Surrounded by the cracked sidewalks of four city blocks in the Portola District, Dr. Martin Luther King Jr. Academic Middle School looks a bit like a penitentiary — but a colorful one. Chains hang from the tall red-orange gate that encloses a circular assembly courtyard. Surrounding it are cream-colored buildings filled with orange lockers and echoing hallways, where teachers say fights of some kind — often triggered by somebody talking smack — break out almost daily.

The main office looks out over the front of the school, where on the last day of school this year, freed students are running amok. Almost all of these King Cobras (MLK's mascot) are Asian, African-American, or Latino. The school is predominantly Asian (40.1 percent), and the Asian students — as seen at the graduation ceremony accepting their awards — tend to be the ones who excel. Of the eighth graders who graduated with a 4.0, all but one was Asian.

The next-largest population is Latinos (22.8 percent) and then African-Americans (18.8 percent). It's a similar demographic profile (with fewer white students) to the school district as a whole, but the test scores at MLK have consistently fallen just below those of the district.

As expected for adolescents from different cultures with different levels of achievement, racial tensions abound. Slurs are shouted through the halls, and fights between students over race are not uncommon. On the last day of class, a seventh-grade African-American student told SF Weekly he "wanted to stick chopsticks up that Chink's ass." He was talking about the principal.

Though Gilbert Cho declined to be interviewed for this story, some of his work history can be gleaned from documents provided by the Oakland and San Francisco Unified School districts.

According to his résumé, Cho attended UC Berkeley and majored in psychology; he also received a master's in education from Harvard. He later worked as an intern in the Office for Civil Rights in Boston; as an ESL teacher; as an English and college prep teacher for Chinese students; and as a consultant to Boston's Department of Education. In 1982, he went to Hong Kong to work as a consultant for the Chinese International School.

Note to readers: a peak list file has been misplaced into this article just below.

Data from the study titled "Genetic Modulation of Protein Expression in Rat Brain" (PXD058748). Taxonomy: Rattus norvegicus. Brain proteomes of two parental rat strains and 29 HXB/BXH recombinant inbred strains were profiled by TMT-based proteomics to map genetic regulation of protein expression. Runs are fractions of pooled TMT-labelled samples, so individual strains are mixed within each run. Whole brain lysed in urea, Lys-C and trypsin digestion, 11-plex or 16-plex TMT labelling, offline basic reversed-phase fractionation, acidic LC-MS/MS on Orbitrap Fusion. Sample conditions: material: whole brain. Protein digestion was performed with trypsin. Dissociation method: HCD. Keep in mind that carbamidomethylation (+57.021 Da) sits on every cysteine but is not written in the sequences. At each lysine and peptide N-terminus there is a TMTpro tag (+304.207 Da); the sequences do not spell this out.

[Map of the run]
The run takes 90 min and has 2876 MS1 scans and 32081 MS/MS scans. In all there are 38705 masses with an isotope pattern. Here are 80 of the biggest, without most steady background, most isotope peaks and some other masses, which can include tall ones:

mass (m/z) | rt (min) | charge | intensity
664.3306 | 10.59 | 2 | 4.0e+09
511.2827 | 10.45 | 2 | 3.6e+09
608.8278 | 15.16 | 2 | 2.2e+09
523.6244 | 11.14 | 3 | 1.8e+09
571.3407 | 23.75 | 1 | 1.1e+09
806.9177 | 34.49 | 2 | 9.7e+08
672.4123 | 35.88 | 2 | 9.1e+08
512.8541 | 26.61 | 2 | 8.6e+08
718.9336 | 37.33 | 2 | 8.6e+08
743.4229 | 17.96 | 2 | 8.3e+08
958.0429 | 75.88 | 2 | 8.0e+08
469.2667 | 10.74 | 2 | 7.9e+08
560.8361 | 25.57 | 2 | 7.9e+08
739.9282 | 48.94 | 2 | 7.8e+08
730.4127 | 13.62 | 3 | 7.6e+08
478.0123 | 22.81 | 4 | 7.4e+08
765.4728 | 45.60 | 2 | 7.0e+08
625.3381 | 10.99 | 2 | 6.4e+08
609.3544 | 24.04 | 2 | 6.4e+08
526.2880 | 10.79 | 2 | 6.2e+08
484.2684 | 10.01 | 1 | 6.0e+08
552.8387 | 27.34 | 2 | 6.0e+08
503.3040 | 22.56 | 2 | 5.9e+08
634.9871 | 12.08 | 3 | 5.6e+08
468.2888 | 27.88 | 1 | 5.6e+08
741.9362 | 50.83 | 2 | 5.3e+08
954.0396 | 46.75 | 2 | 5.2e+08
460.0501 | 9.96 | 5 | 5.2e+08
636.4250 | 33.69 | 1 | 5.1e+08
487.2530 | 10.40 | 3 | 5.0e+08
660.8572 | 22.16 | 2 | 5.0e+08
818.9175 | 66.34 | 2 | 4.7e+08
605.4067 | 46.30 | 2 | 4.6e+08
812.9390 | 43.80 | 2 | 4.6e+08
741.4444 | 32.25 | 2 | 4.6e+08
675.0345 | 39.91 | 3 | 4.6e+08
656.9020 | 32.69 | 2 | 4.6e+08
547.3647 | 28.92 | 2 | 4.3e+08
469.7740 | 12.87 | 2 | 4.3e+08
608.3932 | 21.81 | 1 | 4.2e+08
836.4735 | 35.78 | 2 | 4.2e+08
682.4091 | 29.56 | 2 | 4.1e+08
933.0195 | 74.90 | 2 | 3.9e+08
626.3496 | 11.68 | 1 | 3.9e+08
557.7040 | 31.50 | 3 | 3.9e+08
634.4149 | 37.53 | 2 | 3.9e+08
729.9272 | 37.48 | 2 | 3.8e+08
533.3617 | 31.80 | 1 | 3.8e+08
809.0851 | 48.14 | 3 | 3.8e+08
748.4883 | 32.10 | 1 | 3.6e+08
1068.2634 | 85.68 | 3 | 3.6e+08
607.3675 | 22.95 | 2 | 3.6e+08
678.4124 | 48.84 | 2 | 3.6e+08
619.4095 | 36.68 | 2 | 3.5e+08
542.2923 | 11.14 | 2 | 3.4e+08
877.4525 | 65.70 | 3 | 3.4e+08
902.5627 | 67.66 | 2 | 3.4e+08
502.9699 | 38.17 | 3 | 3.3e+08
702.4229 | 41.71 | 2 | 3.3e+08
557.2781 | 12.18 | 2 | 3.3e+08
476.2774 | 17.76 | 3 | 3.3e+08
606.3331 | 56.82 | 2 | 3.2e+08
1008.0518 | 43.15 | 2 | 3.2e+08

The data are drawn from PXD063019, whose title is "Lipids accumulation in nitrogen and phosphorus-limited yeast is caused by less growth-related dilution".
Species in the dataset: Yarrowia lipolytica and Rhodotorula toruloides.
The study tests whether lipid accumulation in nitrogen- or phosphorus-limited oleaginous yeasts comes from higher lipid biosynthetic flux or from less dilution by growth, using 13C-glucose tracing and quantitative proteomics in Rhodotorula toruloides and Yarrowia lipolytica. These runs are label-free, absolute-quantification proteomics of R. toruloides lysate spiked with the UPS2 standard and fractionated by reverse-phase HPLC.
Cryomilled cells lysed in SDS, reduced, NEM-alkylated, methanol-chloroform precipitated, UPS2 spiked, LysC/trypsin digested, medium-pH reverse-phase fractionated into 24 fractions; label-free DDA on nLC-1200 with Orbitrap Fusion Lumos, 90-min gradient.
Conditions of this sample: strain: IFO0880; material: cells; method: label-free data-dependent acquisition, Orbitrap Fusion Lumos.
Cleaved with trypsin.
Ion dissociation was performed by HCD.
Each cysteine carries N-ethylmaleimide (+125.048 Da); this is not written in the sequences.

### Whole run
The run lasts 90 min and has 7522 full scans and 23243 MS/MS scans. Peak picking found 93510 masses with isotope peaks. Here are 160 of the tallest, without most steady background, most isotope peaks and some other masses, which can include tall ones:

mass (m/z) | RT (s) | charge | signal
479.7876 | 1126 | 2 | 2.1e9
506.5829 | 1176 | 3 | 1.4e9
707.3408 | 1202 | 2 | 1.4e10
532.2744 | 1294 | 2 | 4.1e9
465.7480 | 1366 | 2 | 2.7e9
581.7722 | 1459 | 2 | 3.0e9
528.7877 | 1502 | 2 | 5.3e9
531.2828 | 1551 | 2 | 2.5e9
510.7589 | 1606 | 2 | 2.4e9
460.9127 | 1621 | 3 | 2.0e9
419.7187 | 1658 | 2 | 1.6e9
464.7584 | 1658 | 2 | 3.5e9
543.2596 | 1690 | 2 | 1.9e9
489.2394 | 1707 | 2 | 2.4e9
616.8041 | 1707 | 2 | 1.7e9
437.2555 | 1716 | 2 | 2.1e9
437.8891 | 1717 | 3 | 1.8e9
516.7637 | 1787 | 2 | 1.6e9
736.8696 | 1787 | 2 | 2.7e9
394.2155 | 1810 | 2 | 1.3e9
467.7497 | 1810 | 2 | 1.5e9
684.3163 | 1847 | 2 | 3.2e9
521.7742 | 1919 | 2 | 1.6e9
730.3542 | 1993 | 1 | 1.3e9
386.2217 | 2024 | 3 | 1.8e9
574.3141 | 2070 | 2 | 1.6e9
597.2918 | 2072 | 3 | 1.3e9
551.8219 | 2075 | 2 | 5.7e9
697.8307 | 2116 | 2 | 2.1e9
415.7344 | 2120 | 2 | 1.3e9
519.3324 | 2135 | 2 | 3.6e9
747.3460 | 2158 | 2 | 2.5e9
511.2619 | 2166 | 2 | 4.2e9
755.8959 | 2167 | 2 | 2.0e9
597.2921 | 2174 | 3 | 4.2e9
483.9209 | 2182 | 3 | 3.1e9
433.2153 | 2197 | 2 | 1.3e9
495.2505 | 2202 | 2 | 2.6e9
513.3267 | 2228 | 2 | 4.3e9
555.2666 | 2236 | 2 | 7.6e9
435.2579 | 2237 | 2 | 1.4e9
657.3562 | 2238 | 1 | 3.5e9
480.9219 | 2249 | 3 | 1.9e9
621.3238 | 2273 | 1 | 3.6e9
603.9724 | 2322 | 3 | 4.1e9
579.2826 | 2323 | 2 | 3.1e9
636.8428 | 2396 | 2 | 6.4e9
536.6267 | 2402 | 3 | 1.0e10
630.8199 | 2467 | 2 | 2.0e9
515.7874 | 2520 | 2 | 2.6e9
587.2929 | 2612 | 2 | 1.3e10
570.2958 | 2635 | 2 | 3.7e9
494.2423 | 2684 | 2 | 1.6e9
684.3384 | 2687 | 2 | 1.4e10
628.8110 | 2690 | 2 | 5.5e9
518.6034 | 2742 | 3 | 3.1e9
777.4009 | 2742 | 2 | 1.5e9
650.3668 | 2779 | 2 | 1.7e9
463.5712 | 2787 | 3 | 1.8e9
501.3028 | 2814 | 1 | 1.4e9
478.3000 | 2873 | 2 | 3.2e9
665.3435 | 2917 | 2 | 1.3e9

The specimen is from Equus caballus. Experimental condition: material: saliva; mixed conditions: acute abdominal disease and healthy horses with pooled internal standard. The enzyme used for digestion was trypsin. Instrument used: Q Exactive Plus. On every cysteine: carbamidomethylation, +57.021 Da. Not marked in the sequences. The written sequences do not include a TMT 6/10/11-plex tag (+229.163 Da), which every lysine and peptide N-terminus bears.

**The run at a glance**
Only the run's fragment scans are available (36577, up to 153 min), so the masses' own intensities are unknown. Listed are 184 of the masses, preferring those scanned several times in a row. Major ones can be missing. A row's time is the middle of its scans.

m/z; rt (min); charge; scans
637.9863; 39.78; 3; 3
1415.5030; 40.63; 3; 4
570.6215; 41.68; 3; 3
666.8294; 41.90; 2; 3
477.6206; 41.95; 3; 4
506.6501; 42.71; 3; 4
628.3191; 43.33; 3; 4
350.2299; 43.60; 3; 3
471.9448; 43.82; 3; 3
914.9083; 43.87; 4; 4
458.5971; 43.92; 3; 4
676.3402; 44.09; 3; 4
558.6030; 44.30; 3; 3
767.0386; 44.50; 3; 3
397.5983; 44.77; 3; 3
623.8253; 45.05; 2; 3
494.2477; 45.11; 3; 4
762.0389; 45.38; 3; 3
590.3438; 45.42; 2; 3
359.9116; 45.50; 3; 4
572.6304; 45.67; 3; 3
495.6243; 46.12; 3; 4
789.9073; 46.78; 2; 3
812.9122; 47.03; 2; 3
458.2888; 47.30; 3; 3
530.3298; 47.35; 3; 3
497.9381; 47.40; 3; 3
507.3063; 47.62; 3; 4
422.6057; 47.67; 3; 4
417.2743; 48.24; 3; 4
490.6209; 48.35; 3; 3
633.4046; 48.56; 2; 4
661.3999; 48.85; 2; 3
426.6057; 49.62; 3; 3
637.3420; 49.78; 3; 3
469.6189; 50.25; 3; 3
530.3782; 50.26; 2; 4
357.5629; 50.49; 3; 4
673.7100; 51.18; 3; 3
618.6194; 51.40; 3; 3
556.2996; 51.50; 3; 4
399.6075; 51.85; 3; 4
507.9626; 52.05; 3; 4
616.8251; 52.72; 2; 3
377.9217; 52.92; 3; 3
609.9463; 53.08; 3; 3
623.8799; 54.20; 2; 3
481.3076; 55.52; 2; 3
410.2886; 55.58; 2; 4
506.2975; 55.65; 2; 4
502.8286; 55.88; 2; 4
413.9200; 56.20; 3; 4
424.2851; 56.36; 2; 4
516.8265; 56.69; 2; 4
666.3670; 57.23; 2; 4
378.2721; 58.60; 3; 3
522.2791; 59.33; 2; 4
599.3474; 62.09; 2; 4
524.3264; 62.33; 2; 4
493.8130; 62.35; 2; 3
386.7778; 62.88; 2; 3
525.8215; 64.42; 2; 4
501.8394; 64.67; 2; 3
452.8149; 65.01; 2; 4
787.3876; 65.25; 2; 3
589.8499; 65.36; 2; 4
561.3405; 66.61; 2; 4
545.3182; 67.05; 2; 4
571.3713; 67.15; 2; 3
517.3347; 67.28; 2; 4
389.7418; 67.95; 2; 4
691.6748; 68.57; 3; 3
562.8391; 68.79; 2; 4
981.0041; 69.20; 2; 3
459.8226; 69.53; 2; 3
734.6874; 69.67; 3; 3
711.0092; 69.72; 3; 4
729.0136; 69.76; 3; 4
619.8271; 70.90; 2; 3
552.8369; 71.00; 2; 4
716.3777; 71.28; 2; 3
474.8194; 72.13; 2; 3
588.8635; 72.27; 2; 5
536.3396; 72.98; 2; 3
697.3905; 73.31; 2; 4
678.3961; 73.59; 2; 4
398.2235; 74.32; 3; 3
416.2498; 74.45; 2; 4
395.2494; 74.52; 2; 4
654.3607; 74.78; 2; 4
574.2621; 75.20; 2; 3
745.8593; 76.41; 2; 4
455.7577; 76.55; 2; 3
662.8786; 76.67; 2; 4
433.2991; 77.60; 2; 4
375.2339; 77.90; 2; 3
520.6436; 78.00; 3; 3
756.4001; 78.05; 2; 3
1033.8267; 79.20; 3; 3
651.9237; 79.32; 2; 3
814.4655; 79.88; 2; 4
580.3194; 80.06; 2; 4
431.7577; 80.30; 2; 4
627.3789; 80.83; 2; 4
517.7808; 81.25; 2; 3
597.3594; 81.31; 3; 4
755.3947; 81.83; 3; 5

Cho returned to California and became a project coordinator of bilingual education in 1984, the same year he took the California Basic Skills Test, which qualified him to become an administrator in the state. He scored about average in math, and on the low end of average in both reading and writing.

Cho's files reveal relatively little about the man himself, other than that he steadily worked his way up to principal and jumped from school to school all over the Bay Area. In 22 years, he has worked in five districts — Oakland, Berkeley, Walnut Creek, Lafayette, and San Francisco — and 10 (soon to be 11) different schools.

Jim Dierke, a principal at Visitacion Valley Middle School who is also head of the Unified Administrators of San Francisco union, said it takes about five years for a principal to make a difference at a school. Cho has never stayed at one that long.

Cho's evaluations are as inconsistent as his location. Sometimes he needs improvement in planning; sometimes it's his strongest asset. He is sometimes praised for raising attendance, other times told he needs to work on it.

About The Author

Ashley Harrell